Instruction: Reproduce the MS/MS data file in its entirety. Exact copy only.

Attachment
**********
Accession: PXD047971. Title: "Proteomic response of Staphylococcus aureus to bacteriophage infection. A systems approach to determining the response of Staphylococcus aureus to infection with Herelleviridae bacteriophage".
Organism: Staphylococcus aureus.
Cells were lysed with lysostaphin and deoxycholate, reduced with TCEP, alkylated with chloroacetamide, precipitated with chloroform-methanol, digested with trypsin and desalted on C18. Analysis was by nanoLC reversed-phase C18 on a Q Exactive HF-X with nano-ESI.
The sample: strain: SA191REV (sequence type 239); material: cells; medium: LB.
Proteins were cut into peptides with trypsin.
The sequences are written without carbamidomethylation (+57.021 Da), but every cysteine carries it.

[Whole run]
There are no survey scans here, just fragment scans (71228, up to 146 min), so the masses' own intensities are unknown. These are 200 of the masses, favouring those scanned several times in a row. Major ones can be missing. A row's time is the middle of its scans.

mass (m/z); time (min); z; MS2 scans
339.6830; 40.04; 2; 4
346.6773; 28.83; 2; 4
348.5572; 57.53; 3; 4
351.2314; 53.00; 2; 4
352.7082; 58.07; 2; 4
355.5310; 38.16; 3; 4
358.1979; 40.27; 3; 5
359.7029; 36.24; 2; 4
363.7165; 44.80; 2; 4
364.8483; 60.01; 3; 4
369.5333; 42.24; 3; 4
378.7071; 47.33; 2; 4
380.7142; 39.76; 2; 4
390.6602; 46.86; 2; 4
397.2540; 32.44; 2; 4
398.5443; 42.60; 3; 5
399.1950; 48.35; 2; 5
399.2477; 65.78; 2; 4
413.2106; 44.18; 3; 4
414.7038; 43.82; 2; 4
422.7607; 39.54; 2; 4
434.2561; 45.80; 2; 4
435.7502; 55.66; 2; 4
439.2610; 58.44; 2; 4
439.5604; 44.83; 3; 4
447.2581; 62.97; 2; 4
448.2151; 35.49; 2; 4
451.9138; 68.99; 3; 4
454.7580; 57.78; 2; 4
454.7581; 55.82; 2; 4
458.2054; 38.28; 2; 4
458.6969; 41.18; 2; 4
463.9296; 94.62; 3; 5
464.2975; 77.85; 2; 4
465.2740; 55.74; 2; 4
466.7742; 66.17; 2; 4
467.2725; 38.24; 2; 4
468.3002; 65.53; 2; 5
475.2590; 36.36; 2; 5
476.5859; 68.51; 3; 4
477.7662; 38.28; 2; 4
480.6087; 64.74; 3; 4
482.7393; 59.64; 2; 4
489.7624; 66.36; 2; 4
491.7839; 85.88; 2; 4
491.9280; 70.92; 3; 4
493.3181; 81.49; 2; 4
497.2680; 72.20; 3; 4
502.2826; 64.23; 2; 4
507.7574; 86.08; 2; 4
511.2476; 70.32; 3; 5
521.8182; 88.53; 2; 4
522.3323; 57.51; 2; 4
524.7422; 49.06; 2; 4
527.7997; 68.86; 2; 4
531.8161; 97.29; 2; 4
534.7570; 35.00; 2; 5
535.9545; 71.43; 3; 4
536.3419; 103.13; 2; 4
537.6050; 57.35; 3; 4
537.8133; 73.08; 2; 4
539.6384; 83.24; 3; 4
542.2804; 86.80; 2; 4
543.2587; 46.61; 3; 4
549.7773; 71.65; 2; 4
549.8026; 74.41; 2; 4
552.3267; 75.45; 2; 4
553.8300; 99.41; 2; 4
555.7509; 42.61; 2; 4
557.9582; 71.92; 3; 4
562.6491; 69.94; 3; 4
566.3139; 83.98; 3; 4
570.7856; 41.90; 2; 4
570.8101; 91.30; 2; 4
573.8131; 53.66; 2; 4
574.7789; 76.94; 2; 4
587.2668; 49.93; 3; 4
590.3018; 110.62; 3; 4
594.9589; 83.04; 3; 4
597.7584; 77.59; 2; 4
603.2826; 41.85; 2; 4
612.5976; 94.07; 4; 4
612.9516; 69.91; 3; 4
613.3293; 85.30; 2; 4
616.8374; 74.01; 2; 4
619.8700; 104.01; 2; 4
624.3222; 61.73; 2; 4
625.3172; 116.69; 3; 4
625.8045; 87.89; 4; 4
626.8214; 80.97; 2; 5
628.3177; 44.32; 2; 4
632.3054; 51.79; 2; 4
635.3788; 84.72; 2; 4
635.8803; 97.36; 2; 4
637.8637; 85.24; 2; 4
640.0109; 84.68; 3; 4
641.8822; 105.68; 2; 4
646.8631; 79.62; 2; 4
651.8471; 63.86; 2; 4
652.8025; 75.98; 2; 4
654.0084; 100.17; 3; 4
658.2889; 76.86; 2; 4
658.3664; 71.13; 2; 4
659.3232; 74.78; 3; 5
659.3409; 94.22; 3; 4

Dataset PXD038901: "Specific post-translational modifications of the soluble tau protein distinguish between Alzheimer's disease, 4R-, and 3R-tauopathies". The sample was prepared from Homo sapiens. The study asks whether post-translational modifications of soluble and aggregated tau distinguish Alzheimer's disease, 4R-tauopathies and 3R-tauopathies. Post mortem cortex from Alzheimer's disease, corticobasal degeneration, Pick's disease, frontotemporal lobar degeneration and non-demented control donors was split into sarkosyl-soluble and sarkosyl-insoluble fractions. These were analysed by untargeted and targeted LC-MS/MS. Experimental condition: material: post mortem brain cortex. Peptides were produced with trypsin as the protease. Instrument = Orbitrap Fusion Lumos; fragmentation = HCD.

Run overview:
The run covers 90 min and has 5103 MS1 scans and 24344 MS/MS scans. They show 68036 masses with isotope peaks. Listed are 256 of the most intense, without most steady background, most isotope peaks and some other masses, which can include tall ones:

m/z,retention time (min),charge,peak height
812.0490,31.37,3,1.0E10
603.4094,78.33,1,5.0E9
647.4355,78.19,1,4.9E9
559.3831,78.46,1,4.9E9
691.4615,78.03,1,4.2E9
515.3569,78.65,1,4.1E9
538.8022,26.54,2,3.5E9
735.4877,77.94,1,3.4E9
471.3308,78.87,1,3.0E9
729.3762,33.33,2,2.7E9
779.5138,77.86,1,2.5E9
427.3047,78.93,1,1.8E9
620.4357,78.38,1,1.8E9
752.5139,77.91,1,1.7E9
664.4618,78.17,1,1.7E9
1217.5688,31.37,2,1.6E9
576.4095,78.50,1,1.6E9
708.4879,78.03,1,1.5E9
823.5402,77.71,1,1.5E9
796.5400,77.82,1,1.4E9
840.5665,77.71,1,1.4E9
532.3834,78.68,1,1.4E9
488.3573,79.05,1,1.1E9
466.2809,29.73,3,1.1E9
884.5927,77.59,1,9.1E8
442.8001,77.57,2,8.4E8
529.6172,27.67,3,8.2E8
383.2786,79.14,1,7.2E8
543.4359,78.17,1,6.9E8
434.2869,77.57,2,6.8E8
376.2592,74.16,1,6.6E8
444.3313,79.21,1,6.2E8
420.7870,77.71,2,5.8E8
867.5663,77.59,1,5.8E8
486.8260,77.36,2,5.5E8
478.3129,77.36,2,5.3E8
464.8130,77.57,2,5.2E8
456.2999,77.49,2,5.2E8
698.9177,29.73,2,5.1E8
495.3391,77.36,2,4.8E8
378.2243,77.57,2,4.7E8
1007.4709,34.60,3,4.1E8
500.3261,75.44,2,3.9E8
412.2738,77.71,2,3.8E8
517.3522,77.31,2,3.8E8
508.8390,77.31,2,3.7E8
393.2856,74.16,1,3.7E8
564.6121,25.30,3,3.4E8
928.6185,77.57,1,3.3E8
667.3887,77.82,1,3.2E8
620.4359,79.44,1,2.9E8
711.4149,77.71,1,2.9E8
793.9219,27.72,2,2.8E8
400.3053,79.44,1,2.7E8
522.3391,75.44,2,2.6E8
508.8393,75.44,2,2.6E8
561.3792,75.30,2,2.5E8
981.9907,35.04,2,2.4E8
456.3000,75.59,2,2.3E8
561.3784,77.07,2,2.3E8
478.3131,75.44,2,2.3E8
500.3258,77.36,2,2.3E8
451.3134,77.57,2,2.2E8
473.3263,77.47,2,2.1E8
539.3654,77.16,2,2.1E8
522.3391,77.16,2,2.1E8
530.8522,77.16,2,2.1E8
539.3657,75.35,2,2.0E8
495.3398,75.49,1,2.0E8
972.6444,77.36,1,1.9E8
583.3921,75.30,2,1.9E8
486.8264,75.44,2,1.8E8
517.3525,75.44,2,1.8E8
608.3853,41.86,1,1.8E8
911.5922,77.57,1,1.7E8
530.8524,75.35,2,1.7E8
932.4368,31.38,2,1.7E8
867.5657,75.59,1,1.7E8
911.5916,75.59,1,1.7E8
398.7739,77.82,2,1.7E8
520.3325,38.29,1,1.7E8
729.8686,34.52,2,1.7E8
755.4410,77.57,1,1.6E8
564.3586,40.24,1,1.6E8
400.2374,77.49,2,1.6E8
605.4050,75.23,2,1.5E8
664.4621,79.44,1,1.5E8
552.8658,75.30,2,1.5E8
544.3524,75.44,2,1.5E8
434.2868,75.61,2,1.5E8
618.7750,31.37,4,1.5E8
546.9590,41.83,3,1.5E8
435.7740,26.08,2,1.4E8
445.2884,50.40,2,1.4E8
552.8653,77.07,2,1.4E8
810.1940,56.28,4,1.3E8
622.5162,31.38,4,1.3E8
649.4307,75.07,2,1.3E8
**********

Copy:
Accession: PXD047971. Title: "Proteomic response of Staphylococcus aureus to bacteriophage infection. A systems approach to determining the response of Staphylococcus aureus to infection with Herelleviridae bacteriophage".
Organism: Staphylococcus aureus.
Cells were lysed with lysostaphin and deoxycholate, reduced with TCEP, alkylated with chloroacetamide, precipitated with chloroform-methanol, digested with trypsin and desalted on C18. Analysis was by nanoLC reversed-phase C18 on a Q Exactive HF-X with nano-ESI.
The sample: strain: SA191REV (sequence type 239); material: cells; medium: LB.
Proteins were cut into peptides with trypsin.
The sequences are written without carbamidomethylation (+57.021 Da), but every cysteine carries it.

[Whole run]
There are no survey scans here, just fragment scans (71228, up to 146 min), so the masses' own intensities are unknown. These are 200 of the masses, favouring those scanned several times in a row. Major ones can be missing. A row's time is the middle of its scans.

mass (m/z); time (min); z; MS2 scans
339.6830; 40.04; 2; 4
346.6773; 28.83; 2; 4
348.5572; 57.53; 3; 4
351.2314; 53.00; 2; 4
352.7082; 58.07; 2; 4
355.5310; 38.16; 3; 4
358.1979; 40.27; 3; 5
359.7029; 36.24; 2; 4
363.7165; 44.80; 2; 4
364.8483; 60.01; 3; 4
369.5333; 42.24; 3; 4
378.7071; 47.33; 2; 4
380.7142; 39.76; 2; 4
390.6602; 46.86; 2; 4
397.2540; 32.44; 2; 4
398.5443; 42.60; 3; 5
399.1950; 48.35; 2; 5
399.2477; 65.78; 2; 4
413.2106; 44.18; 3; 4
414.7038; 43.82; 2; 4
422.7607; 39.54; 2; 4
434.2561; 45.80; 2; 4
435.7502; 55.66; 2; 4
439.2610; 58.44; 2; 4
439.5604; 44.83; 3; 4
447.2581; 62.97; 2; 4
448.2151; 35.49; 2; 4
451.9138; 68.99; 3; 4
454.7580; 57.78; 2; 4
454.7581; 55.82; 2; 4
458.2054; 38.28; 2; 4
458.6969; 41.18; 2; 4
463.9296; 94.62; 3; 5
464.2975; 77.85; 2; 4
465.2740; 55.74; 2; 4
466.7742; 66.17; 2; 4
467.2725; 38.24; 2; 4
468.3002; 65.53; 2; 5
475.2590; 36.36; 2; 5
476.5859; 68.51; 3; 4
477.7662; 38.28; 2; 4
480.6087; 64.74; 3; 4
482.7393; 59.64; 2; 4
489.7624; 66.36; 2; 4
491.7839; 85.88; 2; 4
491.9280; 70.92; 3; 4
493.3181; 81.49; 2; 4
497.2680; 72.20; 3; 4
502.2826; 64.23; 2; 4
507.7574; 86.08; 2; 4
511.2476; 70.32; 3; 5
521.8182; 88.53; 2; 4
522.3323; 57.51; 2; 4
524.7422; 49.06; 2; 4
527.7997; 68.86; 2; 4
531.8161; 97.29; 2; 4
534.7570; 35.00; 2; 5
535.9545; 71.43; 3; 4
536.3419; 103.13; 2; 4
537.6050; 57.35; 3; 4
537.8133; 73.08; 2; 4
539.6384; 83.24; 3; 4
542.2804; 86.80; 2; 4
543.2587; 46.61; 3; 4
549.7773; 71.65; 2; 4
549.8026; 74.41; 2; 4
552.3267; 75.45; 2; 4
553.8300; 99.41; 2; 4
555.7509; 42.61; 2; 4
557.9582; 71.92; 3; 4
562.6491; 69.94; 3; 4
566.3139; 83.98; 3; 4
570.7856; 41.90; 2; 4
570.8101; 91.30; 2; 4
573.8131; 53.66; 2; 4
574.7789; 76.94; 2; 4
587.2668; 49.93; 3; 4
590.3018; 110.62; 3; 4
594.9589; 83.04; 3; 4
597.7584; 77.59; 2; 4
603.2826; 41.85; 2; 4
612.5976; 94.07; 4; 4
612.9516; 69.91; 3; 4
613.3293; 85.30; 2; 4
616.8374; 74.01; 2; 4
619.8700; 104.01; 2; 4
624.3222; 61.73; 2; 4
625.3172; 116.69; 3; 4
625.8045; 87.89; 4; 4
626.8214; 80.97; 2; 5
628.3177; 44.32; 2; 4
632.3054; 51.79; 2; 4
635.3788; 84.72; 2; 4
635.8803; 97.36; 2; 4
637.8637; 85.24; 2; 4
640.0109; 84.68; 3; 4
641.8822; 105.68; 2; 4
646.8631; 79.62; 2; 4
651.8471; 63.86; 2; 4
652.8025; 75.98; 2; 4
654.0084; 100.17; 3; 4
658.2889; 76.86; 2; 4
658.3664; 71.13; 2; 4
659.3232; 74.78; 3; 5
659.3409; 94.22; 3; 4

Dataset PXD038901: "Specific post-translational modifications of the soluble tau protein distinguish between Alzheimer's disease, 4R-, and 3R-tauopathies". The sample was prepared from Homo sapiens. The study asks whether post-translational modifications of soluble and aggregated tau distinguish Alzheimer's disease, 4R-tauopathies and 3R-tauopathies. Post mortem cortex from Alzheimer's disease, corticobasal degeneration, Pick's disease, frontotemporal lobar degeneration and non-demented control donors was split into sarkosyl-soluble and sarkosyl-insoluble fractions. These were analysed by untargeted and targeted LC-MS/MS. Experimental condition: material: post mortem brain cortex. Peptides were produced with trypsin as the protease. Instrument = Orbitrap Fusion Lumos; fragmentation = HCD.

Run overview:
The run covers 90 min and has 5103 MS1 scans and 24344 MS/MS scans. They show 68036 masses with isotope peaks. Listed are 256 of the most intense, without most steady background, most isotope peaks and some other masses, which can include tall ones:

m/z,retention time (min),charge,peak height
812.0490,31.37,3,1.0E10
603.4094,78.33,1,5.0E9
647.4355,78.19,1,4.9E9
559.3831,78.46,1,4.9E9
691.4615,78.03,1,4.2E9
515.3569,78.65,1,4.1E9
538.8022,26.54,2,3.5E9
735.4877,77.94,1,3.4E9
471.3308,78.87,1,3.0E9
729.3762,33.33,2,2.7E9
779.5138,77.86,1,2.5E9
427.3047,78.93,1,1.8E9
620.4357,78.38,1,1.8E9
752.5139,77.91,1,1.7E9
664.4618,78.17,1,1.7E9
1217.5688,31.37,2,1.6E9
576.4095,78.50,1,1.6E9
708.4879,78.03,1,1.5E9
823.5402,77.71,1,1.5E9
796.5400,77.82,1,1.4E9
840.5665,77.71,1,1.4E9
532.3834,78.68,1,1.4E9
488.3573,79.05,1,1.1E9
466.2809,29.73,3,1.1E9
884.5927,77.59,1,9.1E8
442.8001,77.57,2,8.4E8
529.6172,27.67,3,8.2E8
383.2786,79.14,1,7.2E8
543.4359,78.17,1,6.9E8
434.2869,77.57,2,6.8E8
376.2592,74.16,1,6.6E8
444.3313,79.21,1,6.2E8
420.7870,77.71,2,5.8E8
867.5663,77.59,1,5.8E8
486.8260,77.36,2,5.5E8
478.3129,77.36,2,5.3E8
464.8130,77.57,2,5.2E8
456.2999,77.49,2,5.2E8
698.9177,29.73,2,5.1E8
495.3391,77.36,2,4.8E8
378.2243,77.57,2,4.7E8
1007.4709,34.60,3,4.1E8
500.3261,75.44,2,3.9E8
412.2738,77.71,2,3.8E8
517.3522,77.31,2,3.8E8
508.8390,77.31,2,3.7E8
393.2856,74.16,1,3.7E8
564.6121,25.30,3,3.4E8
928.6185,77.57,1,3.3E8
667.3887,77.82,1,3.2E8
620.4359,79.44,1,2.9E8
711.4149,77.71,1,2.9E8
793.9219,27.72,2,2.8E8
400.3053,79.44,1,2.7E8
522.3391,75.44,2,2.6E8
508.8393,75.44,2,2.6E8
561.3792,75.30,2,2.5E8
981.9907,35.04,2,2.4E8
456.3000,75.59,2,2.3E8
561.3784,77.07,2,2.3E8
478.3131,75.44,2,2.3E8
500.3258,77.36,2,2.3E8
451.3134,77.57,2,2.2E8
473.3263,77.47,2,2.1E8
539.3654,77.16,2,2.1E8
522.3391,77.16,2,2.1E8
530.8522,77.16,2,2.1E8
539.3657,75.35,2,2.0E8
495.3398,75.49,1,2.0E8
972.6444,77.36,1,1.9E8
583.3921,75.30,2,1.9E8
486.8264,75.44,2,1.8E8
517.3525,75.44,2,1.8E8
608.3853,41.86,1,1.8E8
911.5922,77.57,1,1.7E8
530.8524,75.35,2,1.7E8
932.4368,31.38,2,1.7E8
867.5657,75.59,1,1.7E8
911.5916,75.59,1,1.7E8
398.7739,77.82,2,1.7E8
520.3325,38.29,1,1.7E8
729.8686,34.52,2,1.7E8
755.4410,77.57,1,1.6E8
564.3586,40.24,1,1.6E8
400.2374,77.49,2,1.6E8
605.4050,75.23,2,1.5E8
664.4621,79.44,1,1.5E8
552.8658,75.30,2,1.5E8
544.3524,75.44,2,1.5E8
434.2868,75.61,2,1.5E8
618.7750,31.37,4,1.5E8
546.9590,41.83,3,1.5E8
435.7740,26.08,2,1.4E8
445.2884,50.40,2,1.4E8
552.8653,77.07,2,1.4E8
810.1940,56.28,4,1.3E8
622.5162,31.38,4,1.3E8
649.4307,75.07,2,1.3E8